Cybersecurity Technical Support

Data Security: Questions to Ponder

data
Written by Miguel Guhlin

Technology department staff often ask how they can better secure confidential data, especially in these days of hackers and leaks. One approach involves improving the data processes themselves. Another is to coach other staff before they choose a new instructional platform. Start with Georgetown ISD’s template to get the conversation started. For technology departments, reflect on your responses to these four questions.

1) Does the solution provider support automated uploads?

“The classroom teacher can create the student roster, right?” says the math curriculum director. Classroom teachers should not be expected to create login credentials for each student they serve. High mobility rates make data consistency difficult. Without the ability to submit required information (via Active Directory sync or comma-delimited CSV files), schools will find themselves in a GIGO scenario (e.g. garbage in, garbage out) when updating rapidly changing data.

2) Do you have an information sherpa?

Your school district may have a standard single sign-on solution (SSO) provider, such as ClassLink, Clever, Enboard, or Identity Automation. However, a database manager will need to create the files those solutions require, including necessary login credentials. How multiple data sets intersect via courses and classes remains critical. You need a data sherpa who has the right set of skills to put the data in the correct file formats.

3) Have you clarified data file format, contents, and encryption protocols?

Some school districts lack trained staff  to make the files. When that is the case, districts often turn to the SIS (Student Information System) provider. Some tips on this include:

  • Communicating the name of the project contact;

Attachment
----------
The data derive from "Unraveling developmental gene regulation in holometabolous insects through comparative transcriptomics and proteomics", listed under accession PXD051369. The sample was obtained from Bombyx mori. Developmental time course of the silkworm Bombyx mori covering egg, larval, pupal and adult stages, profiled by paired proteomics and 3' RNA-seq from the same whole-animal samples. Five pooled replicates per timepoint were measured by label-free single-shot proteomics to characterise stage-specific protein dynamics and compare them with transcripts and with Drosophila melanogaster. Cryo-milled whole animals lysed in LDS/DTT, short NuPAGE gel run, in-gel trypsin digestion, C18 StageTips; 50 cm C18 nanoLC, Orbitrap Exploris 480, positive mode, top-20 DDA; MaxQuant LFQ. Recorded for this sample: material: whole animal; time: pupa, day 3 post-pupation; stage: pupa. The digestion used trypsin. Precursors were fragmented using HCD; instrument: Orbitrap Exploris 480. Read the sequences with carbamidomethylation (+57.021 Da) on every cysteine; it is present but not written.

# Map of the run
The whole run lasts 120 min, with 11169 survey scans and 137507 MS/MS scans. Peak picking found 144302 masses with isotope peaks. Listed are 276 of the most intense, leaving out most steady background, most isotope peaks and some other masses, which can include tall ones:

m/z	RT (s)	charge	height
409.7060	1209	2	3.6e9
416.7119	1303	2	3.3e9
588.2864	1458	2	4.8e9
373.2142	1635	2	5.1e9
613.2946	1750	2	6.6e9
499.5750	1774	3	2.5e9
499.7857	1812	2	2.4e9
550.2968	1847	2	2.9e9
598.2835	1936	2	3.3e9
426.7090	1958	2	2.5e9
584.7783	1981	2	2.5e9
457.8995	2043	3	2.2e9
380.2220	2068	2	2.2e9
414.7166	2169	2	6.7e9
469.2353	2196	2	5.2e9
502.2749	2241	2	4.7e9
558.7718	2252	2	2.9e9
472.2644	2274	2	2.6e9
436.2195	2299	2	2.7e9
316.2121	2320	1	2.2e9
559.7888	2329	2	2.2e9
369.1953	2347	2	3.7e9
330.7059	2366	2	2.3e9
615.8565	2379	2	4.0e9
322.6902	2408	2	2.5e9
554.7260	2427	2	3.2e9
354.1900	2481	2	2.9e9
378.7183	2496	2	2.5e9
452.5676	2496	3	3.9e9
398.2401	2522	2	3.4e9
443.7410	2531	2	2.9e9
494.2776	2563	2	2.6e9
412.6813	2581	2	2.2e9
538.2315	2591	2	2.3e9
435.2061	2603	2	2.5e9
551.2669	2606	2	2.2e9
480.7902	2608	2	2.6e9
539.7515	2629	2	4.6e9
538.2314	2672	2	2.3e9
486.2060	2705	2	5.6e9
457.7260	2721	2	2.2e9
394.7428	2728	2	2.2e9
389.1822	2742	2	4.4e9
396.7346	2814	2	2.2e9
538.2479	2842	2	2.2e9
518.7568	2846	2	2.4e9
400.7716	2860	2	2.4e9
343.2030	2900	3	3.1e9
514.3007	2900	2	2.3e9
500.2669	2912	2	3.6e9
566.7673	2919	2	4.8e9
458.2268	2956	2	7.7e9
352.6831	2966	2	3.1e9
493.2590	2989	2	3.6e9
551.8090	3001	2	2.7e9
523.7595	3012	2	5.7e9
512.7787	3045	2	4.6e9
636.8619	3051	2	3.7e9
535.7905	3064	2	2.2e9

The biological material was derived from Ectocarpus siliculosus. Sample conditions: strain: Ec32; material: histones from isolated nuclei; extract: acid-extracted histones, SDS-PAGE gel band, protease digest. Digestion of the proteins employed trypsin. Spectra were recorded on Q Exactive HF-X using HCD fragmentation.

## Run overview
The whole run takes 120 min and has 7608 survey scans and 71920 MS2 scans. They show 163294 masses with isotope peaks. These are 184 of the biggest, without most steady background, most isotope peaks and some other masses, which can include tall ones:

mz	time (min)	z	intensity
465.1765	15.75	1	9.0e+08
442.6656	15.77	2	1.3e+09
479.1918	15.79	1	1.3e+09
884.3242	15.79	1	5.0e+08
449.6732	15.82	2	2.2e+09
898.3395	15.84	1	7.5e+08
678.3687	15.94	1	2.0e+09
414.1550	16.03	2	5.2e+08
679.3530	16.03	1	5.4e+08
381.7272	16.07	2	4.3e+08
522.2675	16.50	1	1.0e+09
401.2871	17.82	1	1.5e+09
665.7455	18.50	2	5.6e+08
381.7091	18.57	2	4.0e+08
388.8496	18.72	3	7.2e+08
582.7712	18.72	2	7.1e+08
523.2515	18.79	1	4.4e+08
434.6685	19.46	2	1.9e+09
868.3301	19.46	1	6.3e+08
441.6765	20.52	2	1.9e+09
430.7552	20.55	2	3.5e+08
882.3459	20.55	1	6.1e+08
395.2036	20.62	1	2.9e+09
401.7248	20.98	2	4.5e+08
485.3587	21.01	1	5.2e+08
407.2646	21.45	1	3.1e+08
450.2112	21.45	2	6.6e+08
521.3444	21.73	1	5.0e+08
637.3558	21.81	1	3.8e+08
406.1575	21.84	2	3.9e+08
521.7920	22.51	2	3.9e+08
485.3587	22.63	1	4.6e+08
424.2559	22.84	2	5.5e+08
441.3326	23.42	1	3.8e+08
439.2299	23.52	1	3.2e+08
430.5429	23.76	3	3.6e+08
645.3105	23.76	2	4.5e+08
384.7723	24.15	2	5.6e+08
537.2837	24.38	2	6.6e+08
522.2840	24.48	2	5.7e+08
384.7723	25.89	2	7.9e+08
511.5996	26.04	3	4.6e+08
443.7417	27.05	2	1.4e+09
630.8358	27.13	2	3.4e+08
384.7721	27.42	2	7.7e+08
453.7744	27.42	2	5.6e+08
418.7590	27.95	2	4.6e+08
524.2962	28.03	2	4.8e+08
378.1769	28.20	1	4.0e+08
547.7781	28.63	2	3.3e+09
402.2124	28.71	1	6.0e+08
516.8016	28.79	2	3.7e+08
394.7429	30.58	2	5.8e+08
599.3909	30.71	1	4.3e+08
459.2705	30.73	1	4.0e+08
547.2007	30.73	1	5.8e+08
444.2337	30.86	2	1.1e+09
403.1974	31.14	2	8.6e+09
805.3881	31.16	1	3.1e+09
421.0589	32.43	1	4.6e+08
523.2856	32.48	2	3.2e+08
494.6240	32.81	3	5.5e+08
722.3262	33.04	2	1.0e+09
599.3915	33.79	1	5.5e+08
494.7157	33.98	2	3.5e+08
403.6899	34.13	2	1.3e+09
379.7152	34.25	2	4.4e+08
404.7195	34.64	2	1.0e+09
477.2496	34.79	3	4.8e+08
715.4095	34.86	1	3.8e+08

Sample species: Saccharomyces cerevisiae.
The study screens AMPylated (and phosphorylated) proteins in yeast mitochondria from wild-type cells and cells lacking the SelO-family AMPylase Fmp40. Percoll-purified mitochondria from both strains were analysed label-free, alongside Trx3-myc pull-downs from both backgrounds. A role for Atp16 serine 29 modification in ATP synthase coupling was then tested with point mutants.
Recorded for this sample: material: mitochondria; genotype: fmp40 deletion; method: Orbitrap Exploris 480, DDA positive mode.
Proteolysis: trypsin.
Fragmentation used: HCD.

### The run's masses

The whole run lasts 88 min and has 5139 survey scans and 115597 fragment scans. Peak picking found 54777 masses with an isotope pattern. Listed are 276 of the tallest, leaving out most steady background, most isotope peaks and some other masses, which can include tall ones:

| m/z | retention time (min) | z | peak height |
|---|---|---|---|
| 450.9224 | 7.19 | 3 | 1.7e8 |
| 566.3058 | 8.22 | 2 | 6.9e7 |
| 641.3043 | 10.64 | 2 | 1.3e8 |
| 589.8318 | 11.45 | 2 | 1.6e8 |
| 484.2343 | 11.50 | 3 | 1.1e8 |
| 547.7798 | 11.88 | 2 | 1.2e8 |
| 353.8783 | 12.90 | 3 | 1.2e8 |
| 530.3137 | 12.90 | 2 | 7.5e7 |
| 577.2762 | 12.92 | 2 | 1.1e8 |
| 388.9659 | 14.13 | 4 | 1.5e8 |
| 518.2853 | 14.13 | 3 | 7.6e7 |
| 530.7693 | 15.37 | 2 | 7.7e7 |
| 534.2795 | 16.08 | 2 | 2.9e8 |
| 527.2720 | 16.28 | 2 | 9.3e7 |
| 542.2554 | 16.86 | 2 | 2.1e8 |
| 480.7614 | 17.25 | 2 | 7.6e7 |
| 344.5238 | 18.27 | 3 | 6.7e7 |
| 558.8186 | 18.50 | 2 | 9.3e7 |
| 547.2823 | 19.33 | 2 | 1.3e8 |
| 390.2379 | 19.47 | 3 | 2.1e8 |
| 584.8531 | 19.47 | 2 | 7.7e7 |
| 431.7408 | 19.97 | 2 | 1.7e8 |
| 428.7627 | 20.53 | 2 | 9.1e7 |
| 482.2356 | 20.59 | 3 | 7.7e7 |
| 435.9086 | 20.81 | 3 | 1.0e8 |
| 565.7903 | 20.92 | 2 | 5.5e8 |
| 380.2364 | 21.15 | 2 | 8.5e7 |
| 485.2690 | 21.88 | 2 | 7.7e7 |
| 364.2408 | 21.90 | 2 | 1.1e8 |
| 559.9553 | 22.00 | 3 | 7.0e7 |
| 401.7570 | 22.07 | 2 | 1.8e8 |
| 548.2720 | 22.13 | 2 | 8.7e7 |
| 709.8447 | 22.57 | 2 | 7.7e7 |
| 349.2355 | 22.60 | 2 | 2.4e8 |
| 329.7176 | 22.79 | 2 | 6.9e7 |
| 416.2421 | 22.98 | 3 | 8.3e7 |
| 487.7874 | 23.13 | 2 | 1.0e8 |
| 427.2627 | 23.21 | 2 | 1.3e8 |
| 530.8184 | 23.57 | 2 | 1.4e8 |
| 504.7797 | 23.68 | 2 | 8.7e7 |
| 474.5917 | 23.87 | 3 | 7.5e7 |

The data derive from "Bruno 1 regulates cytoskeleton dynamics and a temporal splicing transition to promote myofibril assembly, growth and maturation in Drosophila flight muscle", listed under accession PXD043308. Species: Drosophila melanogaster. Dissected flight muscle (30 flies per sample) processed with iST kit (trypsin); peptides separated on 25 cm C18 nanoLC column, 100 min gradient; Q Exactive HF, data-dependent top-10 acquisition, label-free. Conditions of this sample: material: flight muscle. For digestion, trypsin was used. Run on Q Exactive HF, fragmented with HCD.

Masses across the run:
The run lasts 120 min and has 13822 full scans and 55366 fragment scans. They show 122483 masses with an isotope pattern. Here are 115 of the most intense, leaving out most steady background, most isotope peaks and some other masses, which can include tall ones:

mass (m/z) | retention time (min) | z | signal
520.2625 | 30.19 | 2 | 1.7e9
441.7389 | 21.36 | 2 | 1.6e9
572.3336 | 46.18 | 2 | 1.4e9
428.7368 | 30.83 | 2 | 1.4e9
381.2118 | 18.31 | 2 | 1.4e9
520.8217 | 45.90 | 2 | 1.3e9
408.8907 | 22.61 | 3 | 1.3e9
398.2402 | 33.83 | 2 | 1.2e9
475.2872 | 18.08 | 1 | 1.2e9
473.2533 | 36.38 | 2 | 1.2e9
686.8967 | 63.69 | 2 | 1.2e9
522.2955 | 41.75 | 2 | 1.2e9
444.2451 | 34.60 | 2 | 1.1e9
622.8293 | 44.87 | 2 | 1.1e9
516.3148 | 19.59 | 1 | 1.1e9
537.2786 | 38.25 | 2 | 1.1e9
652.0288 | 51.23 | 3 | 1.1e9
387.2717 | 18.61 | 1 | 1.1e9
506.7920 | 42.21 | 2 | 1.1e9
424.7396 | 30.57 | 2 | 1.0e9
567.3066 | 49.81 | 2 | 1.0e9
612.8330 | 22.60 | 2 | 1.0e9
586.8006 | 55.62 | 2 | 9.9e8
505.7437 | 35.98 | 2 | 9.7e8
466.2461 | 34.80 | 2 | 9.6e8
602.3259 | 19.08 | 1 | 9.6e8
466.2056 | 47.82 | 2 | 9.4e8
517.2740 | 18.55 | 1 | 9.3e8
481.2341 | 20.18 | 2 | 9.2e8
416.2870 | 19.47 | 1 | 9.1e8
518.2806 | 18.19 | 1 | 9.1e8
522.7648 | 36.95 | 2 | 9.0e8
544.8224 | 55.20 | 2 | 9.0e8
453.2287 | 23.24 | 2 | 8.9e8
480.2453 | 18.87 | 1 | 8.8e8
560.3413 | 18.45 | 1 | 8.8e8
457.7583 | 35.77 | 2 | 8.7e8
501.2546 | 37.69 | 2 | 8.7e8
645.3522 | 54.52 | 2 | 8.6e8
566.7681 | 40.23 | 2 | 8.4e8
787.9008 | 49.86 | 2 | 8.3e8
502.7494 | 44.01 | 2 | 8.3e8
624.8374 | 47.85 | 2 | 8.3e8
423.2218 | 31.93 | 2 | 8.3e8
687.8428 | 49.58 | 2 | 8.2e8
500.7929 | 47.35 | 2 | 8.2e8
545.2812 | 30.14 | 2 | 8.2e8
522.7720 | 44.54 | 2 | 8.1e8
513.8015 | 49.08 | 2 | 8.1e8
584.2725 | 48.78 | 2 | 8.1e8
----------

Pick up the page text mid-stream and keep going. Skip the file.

• The frequency of the data refresh (i.e. both data files are to be placed on the district secure FTP server nightly;
  • Encryption protocols for transfer via secure file transfer protocol and file encryption such as PGP/GPG;
  • A clear delineation of data elements (e.g. student ID, first name, last name, location);
  • A brief description;
  • Sample data;
  • Desired filename format (students.csv); and
  • A text delimiter (comma, tab, or pipe). View sample form.

4) Have you identified a data exit strategy?

New projects may start with superintendent support, but then end in obscurity. At that point, the district requires an exit strategy. Before beginning work with a solution provider, both parties should sign a memo of understanding. This memo articulates the bounds of the partnership and how secure information will be stored. A data breach policy (get ebook) must also be formulated. Here is a sample memo of understanding.

Conclusion

Ensuring these questions are addressed eliminates a host of issues that result when working to setup a secure environment. So do yourself a favor and develop the answers before you embark on a new project.

 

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About the author

Miguel Guhlin

Director of Professional Development at TCEA
A former director of technology, Miguel brings a unique perspective to TCEA’s professional development team. He specializes in Microsoft’s educational products and has extensive instructional technology experience. A prolific writer, Miguel blogs at Around the Corner and for TCEA’s TechNotes Blog. Miguel earned both his Master’s degree in Bicultural/Bilingual Studies with an ESL Concentration and his B.A. at University of Texas, San Antonio.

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